Innovative Living Shorelines
Singer Studio has been at the forefront of integrating site-specific public sculpture, regenerative landscapes and urban infrastructure to create innovative living shorelines. In recent years, the Studio has engaged in long-term collaborations with engineers (marine, civil, and structural), biologists, environmental regulators, non-profits, and fabricators to create environmentally regenerative sculpted edges along urbanized estuaries and coastlines. The Studio’s innovative living shorelines projects are based on earlier public art by Michael Singer: the Riverwalk Floodwall in Grand Rapids, Michigan (see here) and conceptual tidal gardens in New Haven, CT.
More recent work, the Living Dock and the South Cove Regeneration Project, evolved from a multi-year collaboration on the West Palm Beach Waterfront (see all 3 projects here). The innovative Living Dock has in-water planters containing native mangroves, spartina grasses, and a visible oyster reef set into the dock. Perhaps the first of its kind in the United States, the dock actually functions as a living system, filtering water and providing small pockets of habitat within an estuarine man-made structure. The South Cove Regeneration Project, a collaboration with the Palm Beach County Department of Environmental Resources Management (ERM), shaped three mangrove islands, oyster reefs, and seagrass habitat at the south end of the Waterfront. Written-up in publications as distant as South Korea’s Eco Scape magazine, the South Cove has been described as a collaborative and regenerative contemporary counterpart to Robert Smithson’s Spiral Jetty.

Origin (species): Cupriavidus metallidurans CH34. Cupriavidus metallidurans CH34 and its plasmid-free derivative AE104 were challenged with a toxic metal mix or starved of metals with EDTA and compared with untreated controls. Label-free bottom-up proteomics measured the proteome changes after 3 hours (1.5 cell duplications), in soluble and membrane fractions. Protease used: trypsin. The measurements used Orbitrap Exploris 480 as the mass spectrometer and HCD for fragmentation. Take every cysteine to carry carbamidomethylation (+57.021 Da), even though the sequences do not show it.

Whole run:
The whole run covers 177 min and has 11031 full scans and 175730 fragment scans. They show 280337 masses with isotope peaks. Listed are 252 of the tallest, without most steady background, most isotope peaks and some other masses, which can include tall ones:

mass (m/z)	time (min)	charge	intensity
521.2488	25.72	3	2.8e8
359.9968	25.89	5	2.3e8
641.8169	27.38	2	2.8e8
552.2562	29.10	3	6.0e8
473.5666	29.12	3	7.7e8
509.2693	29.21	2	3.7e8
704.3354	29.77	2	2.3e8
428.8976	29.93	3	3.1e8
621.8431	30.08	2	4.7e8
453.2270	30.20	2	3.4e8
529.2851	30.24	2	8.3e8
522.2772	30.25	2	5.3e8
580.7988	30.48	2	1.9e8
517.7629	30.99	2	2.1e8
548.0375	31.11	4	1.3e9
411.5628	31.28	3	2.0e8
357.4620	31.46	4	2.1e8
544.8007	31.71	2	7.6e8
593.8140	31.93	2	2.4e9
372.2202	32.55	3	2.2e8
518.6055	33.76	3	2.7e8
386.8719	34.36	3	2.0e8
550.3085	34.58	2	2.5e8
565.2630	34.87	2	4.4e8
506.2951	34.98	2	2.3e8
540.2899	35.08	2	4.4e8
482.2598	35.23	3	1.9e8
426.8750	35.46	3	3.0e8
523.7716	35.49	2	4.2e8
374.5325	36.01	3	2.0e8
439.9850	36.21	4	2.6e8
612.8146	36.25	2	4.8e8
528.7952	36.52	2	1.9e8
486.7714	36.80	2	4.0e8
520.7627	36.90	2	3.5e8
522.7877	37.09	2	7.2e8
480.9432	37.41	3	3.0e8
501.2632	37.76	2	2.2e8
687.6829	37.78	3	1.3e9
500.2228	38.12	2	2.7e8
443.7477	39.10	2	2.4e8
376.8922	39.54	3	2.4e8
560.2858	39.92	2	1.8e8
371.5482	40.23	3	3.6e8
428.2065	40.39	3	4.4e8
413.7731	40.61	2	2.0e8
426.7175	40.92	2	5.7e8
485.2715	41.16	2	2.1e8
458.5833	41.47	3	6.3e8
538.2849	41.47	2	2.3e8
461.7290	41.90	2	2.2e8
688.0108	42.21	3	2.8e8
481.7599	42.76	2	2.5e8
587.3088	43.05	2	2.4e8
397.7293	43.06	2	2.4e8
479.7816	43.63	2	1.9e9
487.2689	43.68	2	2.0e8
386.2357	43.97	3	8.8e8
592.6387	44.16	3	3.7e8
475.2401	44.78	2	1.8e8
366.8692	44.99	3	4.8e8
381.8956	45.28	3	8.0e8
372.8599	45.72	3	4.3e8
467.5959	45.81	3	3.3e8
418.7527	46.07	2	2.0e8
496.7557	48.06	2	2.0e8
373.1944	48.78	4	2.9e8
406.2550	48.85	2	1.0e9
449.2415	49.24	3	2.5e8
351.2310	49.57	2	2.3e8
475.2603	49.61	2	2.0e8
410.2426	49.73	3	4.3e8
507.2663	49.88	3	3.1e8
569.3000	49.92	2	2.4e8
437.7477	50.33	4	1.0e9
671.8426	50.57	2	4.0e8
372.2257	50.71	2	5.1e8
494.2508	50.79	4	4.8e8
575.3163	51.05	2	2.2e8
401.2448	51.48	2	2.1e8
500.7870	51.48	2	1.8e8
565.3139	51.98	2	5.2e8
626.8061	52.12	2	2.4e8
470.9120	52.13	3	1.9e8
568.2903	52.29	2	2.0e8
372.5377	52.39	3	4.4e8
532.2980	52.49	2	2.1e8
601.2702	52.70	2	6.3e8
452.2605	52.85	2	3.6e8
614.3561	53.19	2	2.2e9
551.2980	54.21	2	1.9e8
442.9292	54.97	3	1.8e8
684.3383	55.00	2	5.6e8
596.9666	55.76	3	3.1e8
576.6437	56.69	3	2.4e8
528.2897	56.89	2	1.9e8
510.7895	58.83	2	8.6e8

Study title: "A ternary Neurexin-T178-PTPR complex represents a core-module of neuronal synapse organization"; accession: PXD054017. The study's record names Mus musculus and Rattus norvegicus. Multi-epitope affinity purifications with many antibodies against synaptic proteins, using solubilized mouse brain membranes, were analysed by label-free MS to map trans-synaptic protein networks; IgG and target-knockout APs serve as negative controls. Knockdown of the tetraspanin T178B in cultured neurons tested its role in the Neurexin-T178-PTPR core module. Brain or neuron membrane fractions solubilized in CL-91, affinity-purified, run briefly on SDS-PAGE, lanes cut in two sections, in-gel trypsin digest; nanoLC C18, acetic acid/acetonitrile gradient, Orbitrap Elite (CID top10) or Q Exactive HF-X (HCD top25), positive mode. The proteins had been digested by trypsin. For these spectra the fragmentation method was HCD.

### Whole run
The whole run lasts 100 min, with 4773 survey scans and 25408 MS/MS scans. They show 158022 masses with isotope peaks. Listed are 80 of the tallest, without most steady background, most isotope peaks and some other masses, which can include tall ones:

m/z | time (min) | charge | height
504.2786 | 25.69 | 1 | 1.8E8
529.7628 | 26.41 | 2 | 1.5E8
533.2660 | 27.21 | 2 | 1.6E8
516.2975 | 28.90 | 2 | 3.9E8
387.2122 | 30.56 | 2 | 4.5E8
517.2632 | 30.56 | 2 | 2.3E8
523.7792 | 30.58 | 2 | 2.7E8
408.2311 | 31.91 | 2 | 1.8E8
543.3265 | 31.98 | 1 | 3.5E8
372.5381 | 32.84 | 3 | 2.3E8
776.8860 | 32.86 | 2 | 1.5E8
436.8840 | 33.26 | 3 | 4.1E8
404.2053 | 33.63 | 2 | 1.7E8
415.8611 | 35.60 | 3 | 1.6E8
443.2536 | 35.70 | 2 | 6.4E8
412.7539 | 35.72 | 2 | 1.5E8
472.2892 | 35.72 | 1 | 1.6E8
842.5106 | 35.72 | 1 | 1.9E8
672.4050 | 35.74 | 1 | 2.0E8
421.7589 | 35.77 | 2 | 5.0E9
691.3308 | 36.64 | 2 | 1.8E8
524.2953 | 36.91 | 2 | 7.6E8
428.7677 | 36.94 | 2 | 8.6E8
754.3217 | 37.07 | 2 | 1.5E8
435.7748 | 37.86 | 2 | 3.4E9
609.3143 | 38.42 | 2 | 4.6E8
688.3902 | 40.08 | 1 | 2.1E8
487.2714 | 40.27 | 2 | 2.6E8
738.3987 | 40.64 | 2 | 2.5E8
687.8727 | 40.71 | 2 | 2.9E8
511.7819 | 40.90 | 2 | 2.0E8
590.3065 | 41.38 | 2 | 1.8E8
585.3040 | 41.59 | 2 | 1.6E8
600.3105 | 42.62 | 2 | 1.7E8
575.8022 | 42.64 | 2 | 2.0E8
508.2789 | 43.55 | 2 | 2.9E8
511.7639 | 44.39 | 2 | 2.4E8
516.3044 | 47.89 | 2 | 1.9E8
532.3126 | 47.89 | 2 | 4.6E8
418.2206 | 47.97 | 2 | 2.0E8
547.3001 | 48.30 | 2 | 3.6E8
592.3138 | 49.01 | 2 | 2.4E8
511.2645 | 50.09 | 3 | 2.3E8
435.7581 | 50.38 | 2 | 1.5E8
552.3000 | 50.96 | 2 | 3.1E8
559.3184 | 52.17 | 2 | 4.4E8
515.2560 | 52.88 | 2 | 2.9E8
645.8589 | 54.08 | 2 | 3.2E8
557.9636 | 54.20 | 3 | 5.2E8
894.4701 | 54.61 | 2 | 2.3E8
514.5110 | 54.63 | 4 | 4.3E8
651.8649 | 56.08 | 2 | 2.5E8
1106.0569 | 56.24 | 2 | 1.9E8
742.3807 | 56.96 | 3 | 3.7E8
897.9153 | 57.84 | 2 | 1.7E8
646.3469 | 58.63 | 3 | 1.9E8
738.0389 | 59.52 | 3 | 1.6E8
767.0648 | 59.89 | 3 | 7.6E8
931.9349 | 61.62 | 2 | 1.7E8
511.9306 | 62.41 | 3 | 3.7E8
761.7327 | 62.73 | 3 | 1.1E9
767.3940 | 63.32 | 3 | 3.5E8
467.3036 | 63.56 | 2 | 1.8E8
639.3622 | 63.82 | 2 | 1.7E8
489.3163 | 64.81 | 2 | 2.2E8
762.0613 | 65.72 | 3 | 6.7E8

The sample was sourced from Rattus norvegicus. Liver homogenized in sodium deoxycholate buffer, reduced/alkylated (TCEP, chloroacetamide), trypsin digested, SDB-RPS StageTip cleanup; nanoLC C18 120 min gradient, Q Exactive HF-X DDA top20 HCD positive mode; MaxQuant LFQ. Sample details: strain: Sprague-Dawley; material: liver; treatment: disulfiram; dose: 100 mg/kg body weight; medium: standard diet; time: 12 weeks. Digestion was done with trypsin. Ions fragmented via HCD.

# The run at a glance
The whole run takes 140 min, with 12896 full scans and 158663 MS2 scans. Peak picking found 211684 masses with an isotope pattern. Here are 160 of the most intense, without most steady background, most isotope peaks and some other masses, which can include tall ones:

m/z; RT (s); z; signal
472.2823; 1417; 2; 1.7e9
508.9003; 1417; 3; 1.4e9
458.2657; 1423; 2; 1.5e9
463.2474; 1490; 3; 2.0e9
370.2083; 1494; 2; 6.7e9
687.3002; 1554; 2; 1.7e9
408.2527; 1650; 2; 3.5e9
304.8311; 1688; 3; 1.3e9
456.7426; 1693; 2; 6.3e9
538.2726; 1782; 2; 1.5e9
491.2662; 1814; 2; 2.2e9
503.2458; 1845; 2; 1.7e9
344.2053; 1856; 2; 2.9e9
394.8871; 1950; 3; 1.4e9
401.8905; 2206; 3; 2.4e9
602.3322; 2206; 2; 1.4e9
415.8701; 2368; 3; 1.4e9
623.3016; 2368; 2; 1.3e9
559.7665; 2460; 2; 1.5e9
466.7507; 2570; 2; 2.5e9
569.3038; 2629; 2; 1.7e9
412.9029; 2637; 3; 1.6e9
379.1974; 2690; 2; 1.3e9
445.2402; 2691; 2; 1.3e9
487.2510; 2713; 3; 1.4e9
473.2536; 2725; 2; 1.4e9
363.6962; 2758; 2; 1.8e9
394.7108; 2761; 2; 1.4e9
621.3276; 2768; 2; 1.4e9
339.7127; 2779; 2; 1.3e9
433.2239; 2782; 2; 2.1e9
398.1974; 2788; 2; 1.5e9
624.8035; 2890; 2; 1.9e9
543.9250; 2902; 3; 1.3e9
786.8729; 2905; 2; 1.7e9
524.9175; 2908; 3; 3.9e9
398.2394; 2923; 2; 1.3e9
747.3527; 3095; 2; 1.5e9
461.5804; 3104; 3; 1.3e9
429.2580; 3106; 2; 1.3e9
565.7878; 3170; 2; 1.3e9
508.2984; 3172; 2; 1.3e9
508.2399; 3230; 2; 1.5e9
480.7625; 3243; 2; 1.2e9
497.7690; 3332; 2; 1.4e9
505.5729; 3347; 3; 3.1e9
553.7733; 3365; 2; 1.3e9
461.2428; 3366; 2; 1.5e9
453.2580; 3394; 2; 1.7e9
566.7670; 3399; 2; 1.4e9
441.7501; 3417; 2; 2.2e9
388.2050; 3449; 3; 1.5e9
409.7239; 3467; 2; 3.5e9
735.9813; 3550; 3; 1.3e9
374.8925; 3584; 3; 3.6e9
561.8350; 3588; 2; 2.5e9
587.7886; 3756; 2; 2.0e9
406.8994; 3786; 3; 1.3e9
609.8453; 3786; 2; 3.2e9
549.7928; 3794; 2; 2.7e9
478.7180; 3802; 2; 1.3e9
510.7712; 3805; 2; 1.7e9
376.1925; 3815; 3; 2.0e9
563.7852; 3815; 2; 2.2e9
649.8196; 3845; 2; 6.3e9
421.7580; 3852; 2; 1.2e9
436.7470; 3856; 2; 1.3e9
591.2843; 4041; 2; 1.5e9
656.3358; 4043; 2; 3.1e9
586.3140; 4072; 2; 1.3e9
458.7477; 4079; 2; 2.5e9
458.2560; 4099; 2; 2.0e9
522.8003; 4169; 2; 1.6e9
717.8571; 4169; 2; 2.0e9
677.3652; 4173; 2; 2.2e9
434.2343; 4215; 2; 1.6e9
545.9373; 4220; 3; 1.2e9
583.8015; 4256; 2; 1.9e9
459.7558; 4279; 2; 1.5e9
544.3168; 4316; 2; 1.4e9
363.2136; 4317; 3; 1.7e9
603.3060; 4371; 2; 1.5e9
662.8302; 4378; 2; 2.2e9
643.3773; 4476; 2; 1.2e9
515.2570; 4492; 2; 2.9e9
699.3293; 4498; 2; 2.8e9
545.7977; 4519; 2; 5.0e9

The sculpted mangrove planters being fabricated and installed in Lake Worth, Florida will be the first true Proof of Concept for the Living Shorelines Initiative. This first Living Shoreline is comprised of 11 sculptural elements designed to retain soils to support the growth of mangroves and emergent grasses, create shelter and passage for fish, and establish oyster reef habitat within the Lake Worth Lagoon (see the project details here). This first Living Shoreline is being funded by Palm Beach County and the National Endowment for the Arts. ERM will conduct post-installation surveys to study local aquatic ecosystem changes over time. The long-term plan is to study this prototype project and advance the design of the sculptural elements for different sites in order to create economically viable and environmentally effective reproducible model(s) for all of South Florida.
In Connecticut, the Studio’s Living Shorelines Initiative is a collaboration with academic and governmental partners developing “best practice models” for Regenerative Seawalls. The project team includes biologists, ecologists, engineers, and coastal development specialists from University of Connecticut, Connecticut Sea Grant, and Connecticut’s Department of Energy and Environmental Protection (DEEP). Since much of the Connecticut shoreline is already hardened with built seawalls and jetties, DEEP is interested in the Studio’s models for Regenerative Seawalls including aesthetic, ecological, habitat, and water quality enhancements (see project details here). These new models may have a significant impact on the future re-development of Connecticut’s shoreline. This project is being funded by the Jeffry Cook Charitable Trust.